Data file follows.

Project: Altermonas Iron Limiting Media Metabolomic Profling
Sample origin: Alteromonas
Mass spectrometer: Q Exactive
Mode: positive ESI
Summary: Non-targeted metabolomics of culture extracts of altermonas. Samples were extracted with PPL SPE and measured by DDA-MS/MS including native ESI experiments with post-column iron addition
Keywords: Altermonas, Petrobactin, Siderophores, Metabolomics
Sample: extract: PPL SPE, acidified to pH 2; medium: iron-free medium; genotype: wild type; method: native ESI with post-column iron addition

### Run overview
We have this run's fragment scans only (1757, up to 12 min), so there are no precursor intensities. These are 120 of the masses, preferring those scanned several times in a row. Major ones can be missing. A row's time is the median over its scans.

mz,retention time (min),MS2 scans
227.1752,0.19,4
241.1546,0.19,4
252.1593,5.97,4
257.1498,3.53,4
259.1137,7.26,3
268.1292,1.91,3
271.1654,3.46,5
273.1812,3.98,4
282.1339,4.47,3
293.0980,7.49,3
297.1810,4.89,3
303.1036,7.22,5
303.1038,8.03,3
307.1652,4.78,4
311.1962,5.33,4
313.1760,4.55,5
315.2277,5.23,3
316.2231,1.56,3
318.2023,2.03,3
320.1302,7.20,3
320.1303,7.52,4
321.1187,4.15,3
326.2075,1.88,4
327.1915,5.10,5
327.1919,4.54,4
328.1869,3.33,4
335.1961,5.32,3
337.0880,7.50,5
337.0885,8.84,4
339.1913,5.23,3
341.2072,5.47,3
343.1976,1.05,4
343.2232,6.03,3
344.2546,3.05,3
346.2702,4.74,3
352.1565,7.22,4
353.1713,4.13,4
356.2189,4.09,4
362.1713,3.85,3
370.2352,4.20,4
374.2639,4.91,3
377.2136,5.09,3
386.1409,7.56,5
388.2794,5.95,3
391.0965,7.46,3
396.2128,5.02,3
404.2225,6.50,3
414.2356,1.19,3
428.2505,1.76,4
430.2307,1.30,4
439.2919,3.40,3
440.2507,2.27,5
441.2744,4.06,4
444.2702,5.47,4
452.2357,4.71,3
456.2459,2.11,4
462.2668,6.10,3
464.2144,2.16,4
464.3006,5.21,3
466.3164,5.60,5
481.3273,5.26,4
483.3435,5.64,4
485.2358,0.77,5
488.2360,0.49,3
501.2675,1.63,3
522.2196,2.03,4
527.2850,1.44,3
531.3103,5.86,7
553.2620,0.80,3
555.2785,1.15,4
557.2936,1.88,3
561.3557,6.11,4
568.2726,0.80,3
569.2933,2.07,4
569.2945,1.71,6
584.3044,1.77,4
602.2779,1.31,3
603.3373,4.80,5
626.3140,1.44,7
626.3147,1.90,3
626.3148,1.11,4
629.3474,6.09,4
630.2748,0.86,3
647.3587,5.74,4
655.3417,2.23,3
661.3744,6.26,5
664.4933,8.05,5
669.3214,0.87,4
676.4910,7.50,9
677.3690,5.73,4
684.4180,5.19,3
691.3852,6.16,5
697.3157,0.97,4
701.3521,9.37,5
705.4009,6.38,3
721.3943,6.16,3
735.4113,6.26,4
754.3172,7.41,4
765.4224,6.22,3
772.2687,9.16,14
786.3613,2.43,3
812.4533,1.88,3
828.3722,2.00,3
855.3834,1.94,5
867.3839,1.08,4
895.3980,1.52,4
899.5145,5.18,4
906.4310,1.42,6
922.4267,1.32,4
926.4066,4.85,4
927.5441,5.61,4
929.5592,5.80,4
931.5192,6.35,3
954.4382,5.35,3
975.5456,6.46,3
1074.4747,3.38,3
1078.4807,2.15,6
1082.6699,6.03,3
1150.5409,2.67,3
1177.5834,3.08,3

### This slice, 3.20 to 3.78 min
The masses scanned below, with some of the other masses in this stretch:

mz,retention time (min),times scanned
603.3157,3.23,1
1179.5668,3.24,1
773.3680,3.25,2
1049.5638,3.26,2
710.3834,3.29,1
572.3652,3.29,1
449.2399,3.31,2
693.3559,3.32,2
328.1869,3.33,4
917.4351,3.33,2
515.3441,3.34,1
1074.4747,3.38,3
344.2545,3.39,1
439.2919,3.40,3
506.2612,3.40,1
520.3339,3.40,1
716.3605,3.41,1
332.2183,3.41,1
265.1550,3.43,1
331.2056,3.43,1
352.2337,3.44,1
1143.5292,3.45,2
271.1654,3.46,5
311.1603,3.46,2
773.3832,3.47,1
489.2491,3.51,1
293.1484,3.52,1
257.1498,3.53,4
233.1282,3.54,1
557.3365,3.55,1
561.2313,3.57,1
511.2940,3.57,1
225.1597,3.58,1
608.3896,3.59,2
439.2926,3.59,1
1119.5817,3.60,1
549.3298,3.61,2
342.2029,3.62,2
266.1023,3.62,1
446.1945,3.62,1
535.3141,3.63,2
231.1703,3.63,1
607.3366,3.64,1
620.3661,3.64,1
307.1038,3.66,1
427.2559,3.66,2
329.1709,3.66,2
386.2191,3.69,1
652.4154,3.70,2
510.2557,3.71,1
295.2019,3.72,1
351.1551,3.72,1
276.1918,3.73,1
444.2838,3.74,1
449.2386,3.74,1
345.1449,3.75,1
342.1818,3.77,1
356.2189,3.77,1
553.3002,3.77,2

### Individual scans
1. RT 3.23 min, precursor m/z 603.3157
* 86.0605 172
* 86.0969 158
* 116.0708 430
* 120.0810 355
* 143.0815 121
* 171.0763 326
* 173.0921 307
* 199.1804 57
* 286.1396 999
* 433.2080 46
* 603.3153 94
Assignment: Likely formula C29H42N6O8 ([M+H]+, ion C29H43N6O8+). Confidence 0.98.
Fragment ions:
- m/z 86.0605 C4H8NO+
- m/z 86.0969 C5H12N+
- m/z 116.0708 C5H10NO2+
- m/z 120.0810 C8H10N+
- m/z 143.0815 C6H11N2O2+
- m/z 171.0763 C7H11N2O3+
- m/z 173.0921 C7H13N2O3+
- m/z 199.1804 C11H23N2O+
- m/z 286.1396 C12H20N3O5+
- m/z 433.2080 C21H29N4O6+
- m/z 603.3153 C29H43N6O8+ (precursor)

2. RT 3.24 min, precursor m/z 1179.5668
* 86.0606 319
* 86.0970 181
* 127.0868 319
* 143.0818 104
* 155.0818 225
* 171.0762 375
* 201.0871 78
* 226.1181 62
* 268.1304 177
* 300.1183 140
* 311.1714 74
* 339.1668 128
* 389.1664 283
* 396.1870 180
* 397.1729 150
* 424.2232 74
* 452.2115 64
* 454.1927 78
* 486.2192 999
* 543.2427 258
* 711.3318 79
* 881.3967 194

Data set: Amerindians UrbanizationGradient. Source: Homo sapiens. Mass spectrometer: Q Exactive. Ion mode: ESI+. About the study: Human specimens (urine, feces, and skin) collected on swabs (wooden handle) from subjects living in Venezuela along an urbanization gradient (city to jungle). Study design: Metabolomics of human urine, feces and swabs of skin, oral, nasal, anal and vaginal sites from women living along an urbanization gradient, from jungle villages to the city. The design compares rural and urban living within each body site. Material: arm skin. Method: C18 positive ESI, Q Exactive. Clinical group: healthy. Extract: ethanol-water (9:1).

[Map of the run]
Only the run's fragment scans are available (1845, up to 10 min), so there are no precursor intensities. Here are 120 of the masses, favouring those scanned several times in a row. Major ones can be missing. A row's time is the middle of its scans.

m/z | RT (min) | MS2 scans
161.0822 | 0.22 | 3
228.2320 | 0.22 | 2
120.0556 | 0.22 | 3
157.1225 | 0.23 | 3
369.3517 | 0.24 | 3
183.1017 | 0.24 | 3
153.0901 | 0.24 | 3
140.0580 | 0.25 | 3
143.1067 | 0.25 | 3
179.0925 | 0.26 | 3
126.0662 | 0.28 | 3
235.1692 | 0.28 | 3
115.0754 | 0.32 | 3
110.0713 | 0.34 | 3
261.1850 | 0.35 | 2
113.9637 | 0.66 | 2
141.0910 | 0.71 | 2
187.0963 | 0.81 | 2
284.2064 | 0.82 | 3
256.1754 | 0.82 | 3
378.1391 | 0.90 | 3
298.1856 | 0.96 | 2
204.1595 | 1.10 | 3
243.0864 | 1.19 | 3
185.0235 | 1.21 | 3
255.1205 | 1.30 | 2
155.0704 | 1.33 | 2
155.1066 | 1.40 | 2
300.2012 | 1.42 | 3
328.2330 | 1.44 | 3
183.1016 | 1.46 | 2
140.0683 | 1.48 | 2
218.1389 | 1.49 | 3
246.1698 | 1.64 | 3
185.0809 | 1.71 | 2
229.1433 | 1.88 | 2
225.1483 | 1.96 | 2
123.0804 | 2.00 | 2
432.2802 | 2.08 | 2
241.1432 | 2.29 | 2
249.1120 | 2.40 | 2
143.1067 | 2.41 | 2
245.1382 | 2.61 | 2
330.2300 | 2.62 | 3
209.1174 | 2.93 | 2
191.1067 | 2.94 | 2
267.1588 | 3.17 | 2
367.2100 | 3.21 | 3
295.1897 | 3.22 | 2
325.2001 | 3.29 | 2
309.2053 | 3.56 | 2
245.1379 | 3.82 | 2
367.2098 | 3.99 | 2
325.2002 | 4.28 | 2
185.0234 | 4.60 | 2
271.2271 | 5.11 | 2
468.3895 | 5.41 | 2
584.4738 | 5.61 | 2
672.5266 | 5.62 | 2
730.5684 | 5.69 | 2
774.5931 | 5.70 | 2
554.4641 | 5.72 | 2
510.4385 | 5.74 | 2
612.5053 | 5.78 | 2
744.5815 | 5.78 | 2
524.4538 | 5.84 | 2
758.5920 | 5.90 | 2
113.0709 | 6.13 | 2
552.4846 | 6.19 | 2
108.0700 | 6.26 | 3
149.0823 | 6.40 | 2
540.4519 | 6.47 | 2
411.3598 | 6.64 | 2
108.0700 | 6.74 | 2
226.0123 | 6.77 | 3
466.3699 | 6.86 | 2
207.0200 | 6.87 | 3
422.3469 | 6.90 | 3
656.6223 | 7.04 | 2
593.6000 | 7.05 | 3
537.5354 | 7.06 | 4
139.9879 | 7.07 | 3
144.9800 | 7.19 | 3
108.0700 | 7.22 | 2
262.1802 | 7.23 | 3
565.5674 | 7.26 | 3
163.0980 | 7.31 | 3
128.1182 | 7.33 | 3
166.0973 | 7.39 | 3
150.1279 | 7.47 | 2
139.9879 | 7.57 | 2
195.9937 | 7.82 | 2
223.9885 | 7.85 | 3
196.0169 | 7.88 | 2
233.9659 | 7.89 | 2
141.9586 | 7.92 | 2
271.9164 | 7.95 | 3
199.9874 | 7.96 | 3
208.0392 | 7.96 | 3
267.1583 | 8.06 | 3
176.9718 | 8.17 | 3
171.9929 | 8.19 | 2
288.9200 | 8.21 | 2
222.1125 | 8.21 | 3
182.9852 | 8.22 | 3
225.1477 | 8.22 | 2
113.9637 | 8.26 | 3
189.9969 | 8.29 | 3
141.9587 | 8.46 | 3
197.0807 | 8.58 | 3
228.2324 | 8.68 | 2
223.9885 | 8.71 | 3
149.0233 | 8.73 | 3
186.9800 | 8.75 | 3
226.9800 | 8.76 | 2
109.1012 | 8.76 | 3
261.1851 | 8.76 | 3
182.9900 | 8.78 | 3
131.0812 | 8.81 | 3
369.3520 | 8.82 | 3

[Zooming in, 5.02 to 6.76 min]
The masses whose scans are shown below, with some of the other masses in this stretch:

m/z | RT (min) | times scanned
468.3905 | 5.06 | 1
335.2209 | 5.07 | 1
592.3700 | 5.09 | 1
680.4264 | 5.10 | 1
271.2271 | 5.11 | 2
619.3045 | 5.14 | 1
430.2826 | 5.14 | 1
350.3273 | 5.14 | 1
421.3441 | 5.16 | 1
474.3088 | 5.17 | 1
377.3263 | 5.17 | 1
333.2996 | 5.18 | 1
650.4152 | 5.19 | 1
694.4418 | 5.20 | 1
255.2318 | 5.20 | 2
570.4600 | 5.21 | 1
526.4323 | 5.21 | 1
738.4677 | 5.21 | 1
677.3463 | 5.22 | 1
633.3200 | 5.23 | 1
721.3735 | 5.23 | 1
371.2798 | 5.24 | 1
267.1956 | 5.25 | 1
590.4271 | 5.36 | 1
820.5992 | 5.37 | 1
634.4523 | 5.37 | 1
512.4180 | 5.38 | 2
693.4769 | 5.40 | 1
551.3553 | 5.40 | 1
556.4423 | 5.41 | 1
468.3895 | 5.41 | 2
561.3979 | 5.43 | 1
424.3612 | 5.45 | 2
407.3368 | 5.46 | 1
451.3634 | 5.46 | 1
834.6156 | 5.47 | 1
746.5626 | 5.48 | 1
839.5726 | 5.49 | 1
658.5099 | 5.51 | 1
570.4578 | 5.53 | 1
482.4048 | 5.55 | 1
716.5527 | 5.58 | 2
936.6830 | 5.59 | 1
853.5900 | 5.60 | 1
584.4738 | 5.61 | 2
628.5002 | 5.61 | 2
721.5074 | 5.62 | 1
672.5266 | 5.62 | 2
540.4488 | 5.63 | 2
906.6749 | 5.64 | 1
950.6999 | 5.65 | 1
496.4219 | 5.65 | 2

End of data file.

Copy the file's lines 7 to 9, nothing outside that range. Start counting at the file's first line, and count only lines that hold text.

Sample: extract: PPL SPE, acidified to pH 2; medium: iron-free medium; genotype: wild type; method: native ESI with post-column iron addition

### Run overview
We have this run's fragment scans only (1757, up to 12 min), so there are no precursor intensities. These are 120 of the masses, preferring those scanned several times in a row. Major ones can be missing. A row's time is the median over its scans.